But, when exactly a shock or strut needs to be replaced is hard to say. Because the damping characteristics of shocks and struts deteriorate gradually over time, the decline in ride control often passes unnoticed. So, by the time you think you need new shocks or struts it's usually way past the point when they should have been replaced.


Why Replace Them?


Weak shocks and struts won't necessarily create a driving hazard if you continue to drive on them, but there are studies that show worn shocks increase the distance it takes to stop a vehicle on a rough surface. Increased body sway due to weak shocks or struts can also increase the risk of skidding on wet or slick surfaces.


Worn shocks and struts also increase suspension wear - though marginally - but can have an effect on tire wear.


shock absorber wheel steering link and lower control arm of a car

The reason why most people decide to have worn shocks or struts replaced, however, is to improve overall ride quality. If you're sick of bouncing and rocking on rough roads, a new set of shocks or struts will firm up your suspension and restore proper ride control.


If you're interested in performance handling you can upgrade to premium "gas" charged shocks or struts. These are charged with high pressure nitrogen gas to help minimize foaming in the hydraulic fluid inside the shock. This lessens "fade" on rough roads and helps the vehicle maintain better ride control when cornering.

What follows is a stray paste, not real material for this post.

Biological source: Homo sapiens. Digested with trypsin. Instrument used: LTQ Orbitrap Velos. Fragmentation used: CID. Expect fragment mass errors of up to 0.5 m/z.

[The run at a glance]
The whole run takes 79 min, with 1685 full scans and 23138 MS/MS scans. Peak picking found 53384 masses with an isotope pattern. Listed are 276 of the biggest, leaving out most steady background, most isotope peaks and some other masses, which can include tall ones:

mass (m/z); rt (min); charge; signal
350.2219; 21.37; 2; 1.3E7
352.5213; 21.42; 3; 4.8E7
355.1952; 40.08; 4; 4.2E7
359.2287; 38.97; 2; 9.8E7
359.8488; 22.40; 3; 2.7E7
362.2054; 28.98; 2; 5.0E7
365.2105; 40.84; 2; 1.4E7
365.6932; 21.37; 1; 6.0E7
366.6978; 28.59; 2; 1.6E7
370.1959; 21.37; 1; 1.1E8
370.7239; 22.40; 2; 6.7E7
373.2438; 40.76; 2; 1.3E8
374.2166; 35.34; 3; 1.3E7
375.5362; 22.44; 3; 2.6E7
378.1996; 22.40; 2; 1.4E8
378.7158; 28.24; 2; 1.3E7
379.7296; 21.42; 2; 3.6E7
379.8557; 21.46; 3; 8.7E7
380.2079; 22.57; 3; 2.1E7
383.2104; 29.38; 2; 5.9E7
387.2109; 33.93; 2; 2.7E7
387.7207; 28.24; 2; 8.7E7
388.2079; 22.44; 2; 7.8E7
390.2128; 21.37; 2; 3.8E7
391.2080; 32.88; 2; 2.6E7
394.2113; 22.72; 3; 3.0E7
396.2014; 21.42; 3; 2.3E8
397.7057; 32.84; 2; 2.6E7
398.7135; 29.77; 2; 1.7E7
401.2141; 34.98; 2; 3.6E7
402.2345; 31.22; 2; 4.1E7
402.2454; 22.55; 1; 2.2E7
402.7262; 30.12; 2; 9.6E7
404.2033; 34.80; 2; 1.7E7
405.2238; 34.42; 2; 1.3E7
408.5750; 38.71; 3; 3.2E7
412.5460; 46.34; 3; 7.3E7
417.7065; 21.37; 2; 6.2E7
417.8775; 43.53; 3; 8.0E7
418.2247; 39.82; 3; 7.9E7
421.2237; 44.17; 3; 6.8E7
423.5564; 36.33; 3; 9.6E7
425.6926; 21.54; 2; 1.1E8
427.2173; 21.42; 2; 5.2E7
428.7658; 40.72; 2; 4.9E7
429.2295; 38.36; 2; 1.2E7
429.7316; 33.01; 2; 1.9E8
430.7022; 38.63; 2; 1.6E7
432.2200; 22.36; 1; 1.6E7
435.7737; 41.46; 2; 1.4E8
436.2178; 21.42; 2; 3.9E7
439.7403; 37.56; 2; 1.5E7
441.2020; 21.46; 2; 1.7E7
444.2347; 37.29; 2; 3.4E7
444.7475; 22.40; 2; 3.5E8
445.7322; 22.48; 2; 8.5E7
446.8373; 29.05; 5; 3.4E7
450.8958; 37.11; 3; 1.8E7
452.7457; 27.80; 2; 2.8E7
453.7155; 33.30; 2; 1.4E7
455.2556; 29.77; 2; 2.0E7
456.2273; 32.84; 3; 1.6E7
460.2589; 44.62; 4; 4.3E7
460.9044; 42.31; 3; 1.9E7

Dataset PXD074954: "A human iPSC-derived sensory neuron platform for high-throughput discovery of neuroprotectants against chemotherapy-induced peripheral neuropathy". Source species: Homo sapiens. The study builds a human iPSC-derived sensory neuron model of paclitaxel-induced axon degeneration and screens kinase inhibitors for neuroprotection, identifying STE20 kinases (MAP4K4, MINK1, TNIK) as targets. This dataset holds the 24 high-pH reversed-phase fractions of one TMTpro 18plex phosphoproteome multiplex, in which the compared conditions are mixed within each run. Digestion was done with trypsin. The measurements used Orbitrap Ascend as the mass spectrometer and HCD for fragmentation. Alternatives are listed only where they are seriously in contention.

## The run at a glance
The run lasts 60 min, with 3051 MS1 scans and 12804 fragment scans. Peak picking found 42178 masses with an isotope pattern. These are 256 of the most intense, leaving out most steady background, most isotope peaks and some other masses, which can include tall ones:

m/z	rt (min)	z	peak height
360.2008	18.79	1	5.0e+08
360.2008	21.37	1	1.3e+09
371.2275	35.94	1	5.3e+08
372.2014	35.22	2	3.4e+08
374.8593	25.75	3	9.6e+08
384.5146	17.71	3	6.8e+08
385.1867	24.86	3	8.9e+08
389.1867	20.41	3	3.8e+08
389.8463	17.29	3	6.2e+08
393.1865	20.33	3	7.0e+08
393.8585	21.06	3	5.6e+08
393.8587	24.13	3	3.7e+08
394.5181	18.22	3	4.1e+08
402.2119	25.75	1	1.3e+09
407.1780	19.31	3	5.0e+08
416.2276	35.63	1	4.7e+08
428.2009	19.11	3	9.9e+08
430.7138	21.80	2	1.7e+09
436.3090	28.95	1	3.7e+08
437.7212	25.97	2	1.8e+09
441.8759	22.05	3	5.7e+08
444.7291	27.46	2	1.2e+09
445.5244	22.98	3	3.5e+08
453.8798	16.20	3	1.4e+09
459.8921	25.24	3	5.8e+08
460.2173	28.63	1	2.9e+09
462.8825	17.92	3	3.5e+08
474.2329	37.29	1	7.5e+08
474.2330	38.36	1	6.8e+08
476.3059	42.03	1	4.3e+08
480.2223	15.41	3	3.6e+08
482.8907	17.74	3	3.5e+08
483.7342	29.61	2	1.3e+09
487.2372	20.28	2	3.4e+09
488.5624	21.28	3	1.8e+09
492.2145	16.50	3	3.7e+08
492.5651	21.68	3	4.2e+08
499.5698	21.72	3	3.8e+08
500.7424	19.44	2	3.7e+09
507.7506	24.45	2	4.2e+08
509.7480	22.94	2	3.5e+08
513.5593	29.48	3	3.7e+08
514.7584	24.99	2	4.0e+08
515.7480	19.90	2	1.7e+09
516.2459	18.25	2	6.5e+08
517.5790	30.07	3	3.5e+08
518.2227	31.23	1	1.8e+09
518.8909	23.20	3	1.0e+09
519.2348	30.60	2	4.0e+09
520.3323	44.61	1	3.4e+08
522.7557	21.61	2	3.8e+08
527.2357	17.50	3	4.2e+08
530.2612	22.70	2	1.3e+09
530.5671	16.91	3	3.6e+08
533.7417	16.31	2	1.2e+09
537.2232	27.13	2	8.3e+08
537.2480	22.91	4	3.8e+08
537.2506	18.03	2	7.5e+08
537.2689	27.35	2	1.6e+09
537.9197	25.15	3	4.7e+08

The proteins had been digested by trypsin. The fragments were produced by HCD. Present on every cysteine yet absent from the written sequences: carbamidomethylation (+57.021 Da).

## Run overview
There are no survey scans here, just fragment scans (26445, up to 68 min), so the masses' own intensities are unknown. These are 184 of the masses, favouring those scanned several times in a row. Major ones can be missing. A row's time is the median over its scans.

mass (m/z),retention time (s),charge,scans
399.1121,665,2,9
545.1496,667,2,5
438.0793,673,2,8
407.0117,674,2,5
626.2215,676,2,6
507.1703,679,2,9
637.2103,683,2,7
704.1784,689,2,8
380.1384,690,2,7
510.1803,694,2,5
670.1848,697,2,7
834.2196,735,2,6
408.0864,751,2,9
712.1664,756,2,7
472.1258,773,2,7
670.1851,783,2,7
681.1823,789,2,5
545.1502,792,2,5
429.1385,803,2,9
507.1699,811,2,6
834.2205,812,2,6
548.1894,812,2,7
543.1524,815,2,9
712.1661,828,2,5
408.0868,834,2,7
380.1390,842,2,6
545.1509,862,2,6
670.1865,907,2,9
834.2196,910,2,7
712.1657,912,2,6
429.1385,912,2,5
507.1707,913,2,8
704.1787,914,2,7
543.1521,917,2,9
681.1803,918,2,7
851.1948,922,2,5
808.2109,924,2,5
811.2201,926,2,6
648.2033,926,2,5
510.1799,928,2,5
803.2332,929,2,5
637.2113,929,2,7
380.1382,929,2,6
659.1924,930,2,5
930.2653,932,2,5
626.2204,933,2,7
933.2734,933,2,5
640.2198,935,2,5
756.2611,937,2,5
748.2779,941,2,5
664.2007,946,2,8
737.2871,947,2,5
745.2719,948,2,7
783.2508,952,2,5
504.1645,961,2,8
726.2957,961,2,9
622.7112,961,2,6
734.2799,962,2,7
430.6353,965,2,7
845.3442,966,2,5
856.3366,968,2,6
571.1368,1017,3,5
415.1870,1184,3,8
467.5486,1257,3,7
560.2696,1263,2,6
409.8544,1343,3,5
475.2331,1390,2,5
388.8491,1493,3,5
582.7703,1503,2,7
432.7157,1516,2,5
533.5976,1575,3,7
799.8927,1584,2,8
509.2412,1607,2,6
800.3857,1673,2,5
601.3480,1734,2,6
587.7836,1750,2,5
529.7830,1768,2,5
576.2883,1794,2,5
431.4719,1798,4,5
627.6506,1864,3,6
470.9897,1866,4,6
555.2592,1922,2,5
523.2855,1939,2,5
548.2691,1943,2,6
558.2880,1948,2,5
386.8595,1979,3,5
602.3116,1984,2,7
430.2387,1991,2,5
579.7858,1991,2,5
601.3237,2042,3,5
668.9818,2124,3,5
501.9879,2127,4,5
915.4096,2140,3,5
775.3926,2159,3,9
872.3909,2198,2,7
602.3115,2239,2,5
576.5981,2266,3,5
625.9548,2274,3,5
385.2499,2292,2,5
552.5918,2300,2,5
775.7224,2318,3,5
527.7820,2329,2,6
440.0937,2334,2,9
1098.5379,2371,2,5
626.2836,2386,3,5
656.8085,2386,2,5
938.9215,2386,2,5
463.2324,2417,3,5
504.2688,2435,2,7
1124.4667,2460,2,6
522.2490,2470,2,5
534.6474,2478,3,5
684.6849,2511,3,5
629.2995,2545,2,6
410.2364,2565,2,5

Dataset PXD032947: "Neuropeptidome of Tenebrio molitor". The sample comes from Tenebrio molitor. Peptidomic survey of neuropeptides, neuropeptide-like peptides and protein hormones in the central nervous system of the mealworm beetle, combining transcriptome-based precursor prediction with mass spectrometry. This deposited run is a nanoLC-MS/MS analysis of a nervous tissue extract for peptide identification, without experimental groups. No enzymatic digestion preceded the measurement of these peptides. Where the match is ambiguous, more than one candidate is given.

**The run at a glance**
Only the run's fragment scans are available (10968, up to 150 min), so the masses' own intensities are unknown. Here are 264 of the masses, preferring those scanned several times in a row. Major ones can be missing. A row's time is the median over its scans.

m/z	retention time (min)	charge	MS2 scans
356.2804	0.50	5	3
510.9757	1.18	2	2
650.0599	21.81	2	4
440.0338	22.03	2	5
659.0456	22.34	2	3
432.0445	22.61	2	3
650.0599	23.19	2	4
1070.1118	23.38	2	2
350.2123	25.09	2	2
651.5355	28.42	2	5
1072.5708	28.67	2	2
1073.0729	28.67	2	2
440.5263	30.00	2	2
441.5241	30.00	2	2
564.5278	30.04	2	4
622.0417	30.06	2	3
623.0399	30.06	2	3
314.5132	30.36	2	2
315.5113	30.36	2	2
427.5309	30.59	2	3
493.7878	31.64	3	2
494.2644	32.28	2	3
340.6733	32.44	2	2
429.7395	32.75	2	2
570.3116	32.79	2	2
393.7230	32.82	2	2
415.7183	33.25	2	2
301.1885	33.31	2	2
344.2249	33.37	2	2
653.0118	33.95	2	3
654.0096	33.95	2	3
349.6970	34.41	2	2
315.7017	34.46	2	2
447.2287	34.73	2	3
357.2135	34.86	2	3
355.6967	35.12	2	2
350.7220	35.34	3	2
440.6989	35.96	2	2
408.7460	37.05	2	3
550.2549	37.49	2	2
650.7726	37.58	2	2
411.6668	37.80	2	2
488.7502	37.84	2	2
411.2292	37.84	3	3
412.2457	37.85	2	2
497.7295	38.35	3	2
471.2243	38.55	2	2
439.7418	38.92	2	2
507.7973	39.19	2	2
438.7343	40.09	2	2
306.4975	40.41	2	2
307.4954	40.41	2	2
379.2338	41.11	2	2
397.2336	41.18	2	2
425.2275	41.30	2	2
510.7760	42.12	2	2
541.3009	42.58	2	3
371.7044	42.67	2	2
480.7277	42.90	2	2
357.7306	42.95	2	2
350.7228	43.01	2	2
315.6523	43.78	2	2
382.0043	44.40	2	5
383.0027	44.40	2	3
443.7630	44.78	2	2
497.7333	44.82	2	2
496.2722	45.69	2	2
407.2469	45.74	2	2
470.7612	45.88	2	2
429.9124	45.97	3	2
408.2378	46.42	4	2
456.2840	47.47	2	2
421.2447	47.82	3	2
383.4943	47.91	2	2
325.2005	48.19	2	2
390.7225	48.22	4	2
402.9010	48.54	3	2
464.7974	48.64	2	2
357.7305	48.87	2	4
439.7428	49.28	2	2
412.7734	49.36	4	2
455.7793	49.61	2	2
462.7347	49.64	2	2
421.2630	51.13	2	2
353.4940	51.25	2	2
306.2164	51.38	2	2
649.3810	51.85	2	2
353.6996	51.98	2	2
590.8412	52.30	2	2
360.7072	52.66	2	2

There are also "heavy duty" replacement shocks and struts that have larger diameter pistons than stock. These also provide increased resistance for greater control but may be a little too harsh for everyday driving. Finally, some shocks have special or adjustable valving that allows the amount of resistance to vary.


Another option to consider if you tow a trailer or haul extra cargo are overload or air-assist shocks. Overload shocks have a coil spring around them to increase the load carrying capacity of the suspension (these also tend to ride stiffer than standard replacement shocks). Air-assist shocks have an adjustable air bladder that acts like a spring to carry extra weight. With this type of shock air can be added on an as-needed basis when hauling extra weight.


Struts


A strut is basically a shock absorber mounted inside a coil spring. Struts perform two jobs: they provide a dampening function like shock absorbers and they provide structural support for the vehicle suspension. That means struts deliver a bit more than shock absorbers, which don't support vehicle weight - they only control the speed at which weight is transferred in a car, not the weight itself.


Because shocks and struts have so much to do with the handling of a car they can be considered critical safety features. Worn shocks and struts can allow excessive vehicle weight transfer from side to side and front to back. This reduces the ability of the tires to grip the road as well as handling and brake performance.


Begley Auto Repair Steering and Suspension Service and Repair


If your ride quality is suffering, you're experiencing abnormal tire wear, or just want better handling then bring your vehicle to one of our two convenient Bradenton, Florida locations. Have one of our ASE Certified Technicians take a look and provide you with a solution. We have been Bradenton's trusted auto repair shop for over 50 years!